Off Broadway Reviews
Exploring the phenomenon of "inherited suicide" and the effect of matriarchal suicide on subsequent generations of women in the same family, Anatomy of a Suicide is actually three plays being performed simultaneously with constantly overlapping dialogue for 105 intermission-less minutes. How you respond to the piece may hinge on how you respond to Birch's use of this provocative theatrical device.
On designer Mariana Sanchez's spare, institutional set divided into three sections with five doors, we meet Carol (Carla Gugino) and John (Richard Topol). Carol is being discharged from a hospital after attempting suicide. Her wrists are bandaged and she's telling John she never wanted to get pregnant and that she's furious that she now has to stay alive at least until their unborn child is old enough to be self-sufficient. That unborn child turns out to be Anna (Celeste Arias), who has fallen in love with an African-American man, Jamie (Julian Elijah Martinez). They have moved in together and will soon face the prospect of parenthood when Anna discovers she's pregnant with a little girl. We finally meet that little girl in the grown-up guise of Bonnie (Gaby Beans), a successful emergency room physician ambivalently pursuing a romance with another woman, Jo (Joe Mei), while struggling with the legacy of Anna's suicide in the family house Anna left her, which she's unable to sell.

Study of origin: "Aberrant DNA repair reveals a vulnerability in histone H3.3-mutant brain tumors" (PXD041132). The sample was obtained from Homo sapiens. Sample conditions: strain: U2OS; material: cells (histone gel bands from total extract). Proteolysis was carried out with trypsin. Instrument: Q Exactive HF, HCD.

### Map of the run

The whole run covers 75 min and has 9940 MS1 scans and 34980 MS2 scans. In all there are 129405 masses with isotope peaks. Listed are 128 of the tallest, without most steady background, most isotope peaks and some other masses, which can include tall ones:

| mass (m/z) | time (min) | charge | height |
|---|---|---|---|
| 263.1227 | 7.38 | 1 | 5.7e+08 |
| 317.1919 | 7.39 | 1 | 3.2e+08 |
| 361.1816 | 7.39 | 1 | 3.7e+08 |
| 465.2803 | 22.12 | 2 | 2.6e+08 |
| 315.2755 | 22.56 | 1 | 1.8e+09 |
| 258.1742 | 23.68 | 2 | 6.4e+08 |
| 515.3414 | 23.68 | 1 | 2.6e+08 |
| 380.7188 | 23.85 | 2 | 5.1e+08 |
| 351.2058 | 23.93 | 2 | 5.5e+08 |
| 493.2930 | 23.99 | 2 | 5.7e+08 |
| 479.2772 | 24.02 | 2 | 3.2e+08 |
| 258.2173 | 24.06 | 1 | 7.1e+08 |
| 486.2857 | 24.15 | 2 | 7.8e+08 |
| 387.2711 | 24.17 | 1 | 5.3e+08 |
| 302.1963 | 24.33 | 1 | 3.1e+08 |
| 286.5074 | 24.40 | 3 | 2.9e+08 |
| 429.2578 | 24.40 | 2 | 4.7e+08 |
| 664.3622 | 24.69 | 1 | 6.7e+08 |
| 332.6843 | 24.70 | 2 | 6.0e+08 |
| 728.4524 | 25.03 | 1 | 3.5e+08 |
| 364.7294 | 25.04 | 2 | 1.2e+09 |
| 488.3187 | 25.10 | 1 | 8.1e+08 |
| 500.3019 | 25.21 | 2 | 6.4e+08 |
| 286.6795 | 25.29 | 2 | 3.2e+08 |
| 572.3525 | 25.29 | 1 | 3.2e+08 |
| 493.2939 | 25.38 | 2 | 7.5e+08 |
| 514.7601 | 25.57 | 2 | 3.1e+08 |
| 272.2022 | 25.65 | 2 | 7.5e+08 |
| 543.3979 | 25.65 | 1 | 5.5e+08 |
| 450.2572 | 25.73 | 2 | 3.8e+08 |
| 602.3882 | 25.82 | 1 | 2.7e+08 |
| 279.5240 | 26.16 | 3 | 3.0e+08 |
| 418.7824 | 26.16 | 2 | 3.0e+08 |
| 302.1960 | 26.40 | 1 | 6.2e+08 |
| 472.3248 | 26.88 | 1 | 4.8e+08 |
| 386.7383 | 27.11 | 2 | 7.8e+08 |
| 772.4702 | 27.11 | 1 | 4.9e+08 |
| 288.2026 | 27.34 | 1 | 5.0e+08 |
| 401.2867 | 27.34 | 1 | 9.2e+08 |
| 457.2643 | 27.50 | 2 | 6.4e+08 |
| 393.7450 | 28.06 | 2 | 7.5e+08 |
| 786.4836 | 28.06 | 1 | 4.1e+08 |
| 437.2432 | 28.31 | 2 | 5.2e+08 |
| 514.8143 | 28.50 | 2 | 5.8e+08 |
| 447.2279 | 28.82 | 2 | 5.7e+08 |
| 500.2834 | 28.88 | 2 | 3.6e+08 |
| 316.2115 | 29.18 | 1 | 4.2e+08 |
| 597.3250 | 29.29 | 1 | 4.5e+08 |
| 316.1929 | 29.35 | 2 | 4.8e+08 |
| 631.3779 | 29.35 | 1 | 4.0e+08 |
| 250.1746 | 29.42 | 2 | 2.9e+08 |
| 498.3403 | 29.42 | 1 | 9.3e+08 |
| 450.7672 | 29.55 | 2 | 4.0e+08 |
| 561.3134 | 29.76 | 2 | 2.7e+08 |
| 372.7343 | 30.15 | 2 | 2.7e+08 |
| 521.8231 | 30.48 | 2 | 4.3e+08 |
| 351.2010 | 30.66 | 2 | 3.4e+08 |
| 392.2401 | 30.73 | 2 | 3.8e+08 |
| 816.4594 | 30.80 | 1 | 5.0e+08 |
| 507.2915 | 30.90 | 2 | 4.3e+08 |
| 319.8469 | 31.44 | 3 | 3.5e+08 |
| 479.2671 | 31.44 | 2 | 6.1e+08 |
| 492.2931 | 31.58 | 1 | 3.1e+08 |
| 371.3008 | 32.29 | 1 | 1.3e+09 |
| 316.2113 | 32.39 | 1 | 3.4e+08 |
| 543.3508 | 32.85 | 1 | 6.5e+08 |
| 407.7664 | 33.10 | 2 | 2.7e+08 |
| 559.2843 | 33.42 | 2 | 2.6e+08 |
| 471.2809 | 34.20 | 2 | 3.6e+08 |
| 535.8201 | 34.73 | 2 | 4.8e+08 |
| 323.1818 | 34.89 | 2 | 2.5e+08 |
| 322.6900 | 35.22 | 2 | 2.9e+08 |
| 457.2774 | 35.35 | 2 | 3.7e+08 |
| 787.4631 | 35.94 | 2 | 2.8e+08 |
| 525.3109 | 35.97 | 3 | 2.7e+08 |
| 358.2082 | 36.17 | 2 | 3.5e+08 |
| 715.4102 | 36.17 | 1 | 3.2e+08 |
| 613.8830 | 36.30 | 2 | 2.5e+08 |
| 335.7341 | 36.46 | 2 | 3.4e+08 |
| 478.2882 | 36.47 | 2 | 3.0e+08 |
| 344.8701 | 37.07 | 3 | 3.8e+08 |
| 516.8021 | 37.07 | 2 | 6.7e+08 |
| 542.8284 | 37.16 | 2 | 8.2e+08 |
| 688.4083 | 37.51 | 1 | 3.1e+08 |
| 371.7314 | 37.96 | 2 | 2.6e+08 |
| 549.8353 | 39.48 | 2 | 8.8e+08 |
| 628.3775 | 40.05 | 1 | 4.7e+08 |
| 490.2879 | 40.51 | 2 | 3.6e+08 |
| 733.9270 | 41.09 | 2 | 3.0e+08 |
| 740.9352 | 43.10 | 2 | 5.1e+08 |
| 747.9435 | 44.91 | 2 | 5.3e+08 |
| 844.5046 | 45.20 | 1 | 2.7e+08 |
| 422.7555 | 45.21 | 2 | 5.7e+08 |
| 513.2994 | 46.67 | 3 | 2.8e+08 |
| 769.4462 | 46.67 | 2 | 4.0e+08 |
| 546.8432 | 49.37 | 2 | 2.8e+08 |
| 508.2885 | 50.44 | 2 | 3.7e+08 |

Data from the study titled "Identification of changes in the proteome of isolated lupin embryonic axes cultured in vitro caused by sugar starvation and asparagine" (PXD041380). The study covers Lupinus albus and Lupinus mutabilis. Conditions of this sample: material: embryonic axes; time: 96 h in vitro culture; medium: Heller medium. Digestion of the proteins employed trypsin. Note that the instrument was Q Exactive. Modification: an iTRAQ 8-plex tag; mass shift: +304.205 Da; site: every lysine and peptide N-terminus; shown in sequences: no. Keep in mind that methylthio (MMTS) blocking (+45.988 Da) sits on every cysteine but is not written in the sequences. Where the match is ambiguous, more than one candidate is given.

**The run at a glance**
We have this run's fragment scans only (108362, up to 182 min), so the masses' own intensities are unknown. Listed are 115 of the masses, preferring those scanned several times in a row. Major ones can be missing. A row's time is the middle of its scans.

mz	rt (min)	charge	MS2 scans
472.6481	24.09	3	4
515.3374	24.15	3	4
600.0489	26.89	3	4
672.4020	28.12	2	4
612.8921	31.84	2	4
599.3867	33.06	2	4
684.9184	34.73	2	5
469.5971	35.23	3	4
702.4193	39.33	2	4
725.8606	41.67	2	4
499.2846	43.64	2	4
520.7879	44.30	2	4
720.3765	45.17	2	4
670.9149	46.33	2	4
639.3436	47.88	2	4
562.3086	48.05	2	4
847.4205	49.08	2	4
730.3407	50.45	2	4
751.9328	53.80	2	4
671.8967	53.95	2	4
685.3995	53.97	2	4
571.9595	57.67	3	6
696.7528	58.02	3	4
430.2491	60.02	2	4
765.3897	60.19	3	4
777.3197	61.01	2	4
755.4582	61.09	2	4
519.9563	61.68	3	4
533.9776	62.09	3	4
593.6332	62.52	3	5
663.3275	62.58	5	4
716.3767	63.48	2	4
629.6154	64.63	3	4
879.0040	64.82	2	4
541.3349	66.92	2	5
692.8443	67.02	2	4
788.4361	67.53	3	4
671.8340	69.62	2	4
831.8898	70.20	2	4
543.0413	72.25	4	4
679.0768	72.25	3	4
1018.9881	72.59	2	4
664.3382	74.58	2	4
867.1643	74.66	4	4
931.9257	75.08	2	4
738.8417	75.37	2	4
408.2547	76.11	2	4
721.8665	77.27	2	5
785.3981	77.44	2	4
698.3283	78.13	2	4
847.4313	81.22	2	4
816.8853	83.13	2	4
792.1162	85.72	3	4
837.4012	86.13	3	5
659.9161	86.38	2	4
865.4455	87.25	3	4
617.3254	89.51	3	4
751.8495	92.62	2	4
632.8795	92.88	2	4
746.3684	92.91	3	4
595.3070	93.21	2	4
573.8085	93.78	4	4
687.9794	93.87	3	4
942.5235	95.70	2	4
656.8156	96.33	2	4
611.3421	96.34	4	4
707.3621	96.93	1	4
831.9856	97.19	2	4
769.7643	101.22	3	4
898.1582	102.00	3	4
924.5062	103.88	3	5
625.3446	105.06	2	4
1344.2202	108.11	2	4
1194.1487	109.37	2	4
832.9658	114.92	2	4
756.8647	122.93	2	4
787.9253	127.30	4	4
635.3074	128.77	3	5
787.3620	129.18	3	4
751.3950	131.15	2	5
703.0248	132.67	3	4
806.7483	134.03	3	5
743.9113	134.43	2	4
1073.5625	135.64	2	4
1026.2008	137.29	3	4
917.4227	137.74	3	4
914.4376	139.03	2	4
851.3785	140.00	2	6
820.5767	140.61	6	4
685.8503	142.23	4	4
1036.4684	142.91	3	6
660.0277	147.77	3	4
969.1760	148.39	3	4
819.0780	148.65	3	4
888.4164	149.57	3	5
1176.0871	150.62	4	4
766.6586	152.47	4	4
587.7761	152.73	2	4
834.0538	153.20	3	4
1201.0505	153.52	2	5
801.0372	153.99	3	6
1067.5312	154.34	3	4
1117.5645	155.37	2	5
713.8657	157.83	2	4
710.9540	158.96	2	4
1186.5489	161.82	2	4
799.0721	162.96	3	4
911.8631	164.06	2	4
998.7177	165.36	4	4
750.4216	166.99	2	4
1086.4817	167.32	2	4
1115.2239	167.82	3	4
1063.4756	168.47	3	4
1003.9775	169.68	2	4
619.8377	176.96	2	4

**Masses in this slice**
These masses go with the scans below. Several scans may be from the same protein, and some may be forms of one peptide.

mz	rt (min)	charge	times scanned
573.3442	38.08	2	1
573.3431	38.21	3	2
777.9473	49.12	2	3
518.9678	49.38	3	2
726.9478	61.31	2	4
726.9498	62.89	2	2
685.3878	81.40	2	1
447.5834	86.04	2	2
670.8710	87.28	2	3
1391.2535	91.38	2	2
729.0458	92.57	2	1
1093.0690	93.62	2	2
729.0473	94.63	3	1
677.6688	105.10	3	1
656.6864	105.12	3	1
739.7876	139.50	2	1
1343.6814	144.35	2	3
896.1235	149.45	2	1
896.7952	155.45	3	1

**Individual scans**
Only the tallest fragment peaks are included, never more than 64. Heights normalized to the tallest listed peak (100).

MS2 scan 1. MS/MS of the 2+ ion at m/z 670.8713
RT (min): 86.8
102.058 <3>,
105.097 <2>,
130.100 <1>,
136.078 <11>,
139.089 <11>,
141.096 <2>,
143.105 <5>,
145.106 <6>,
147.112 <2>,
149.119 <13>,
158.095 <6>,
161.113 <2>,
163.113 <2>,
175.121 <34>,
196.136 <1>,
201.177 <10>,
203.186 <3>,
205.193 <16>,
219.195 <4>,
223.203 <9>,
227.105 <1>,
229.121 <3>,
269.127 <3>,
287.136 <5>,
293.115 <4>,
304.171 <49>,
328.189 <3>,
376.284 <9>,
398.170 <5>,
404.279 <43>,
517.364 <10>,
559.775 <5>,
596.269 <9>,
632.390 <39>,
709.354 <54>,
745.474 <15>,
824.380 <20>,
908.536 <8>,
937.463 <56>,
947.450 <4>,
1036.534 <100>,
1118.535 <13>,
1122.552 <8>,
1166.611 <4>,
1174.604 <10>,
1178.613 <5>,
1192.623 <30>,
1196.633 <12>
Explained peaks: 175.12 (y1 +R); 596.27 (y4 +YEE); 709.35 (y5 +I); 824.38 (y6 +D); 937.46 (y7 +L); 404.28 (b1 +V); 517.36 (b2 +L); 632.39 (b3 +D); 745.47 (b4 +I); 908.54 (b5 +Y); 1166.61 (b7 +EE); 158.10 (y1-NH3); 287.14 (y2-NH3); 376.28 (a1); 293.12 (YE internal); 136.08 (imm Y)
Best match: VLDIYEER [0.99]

The acting by the principals is wonderful, as are the contributions of Jason Babinsky, Ava Briglia, Vince Nappo and, especially, Miriam Silverman who all play multiple supporting roles in the three simultaneous plays. All three generations of women's stories are compelling and Birch makes her case for the theory that depression and suicidal ideation can be transmitted from mother to daughter to granddaughter. Put another way, a parent taking their own life can unwittingly and subconsciously give their children a kind of tacit approval to do the same one day. A parent's suicide can, unfortunately, lead to their child making the same decision. The legacy of inherited depression is well documented, and it's doubtful anyone in the Atlantic's audience hasn't been touched by suicide or someone struggling with a mental illness.
The problem with Anatomy of a Suicide is that it doesn't delve any deeper into generational suicide than illuminating the problem. Birch offers no insight into possible treatment and, more importantly, she offers no hope for the future. The result is a play that's brutally depressing and, with its overlapping stories and dialogue, irritatingly tedious to watch.
Anatomy of a Suicide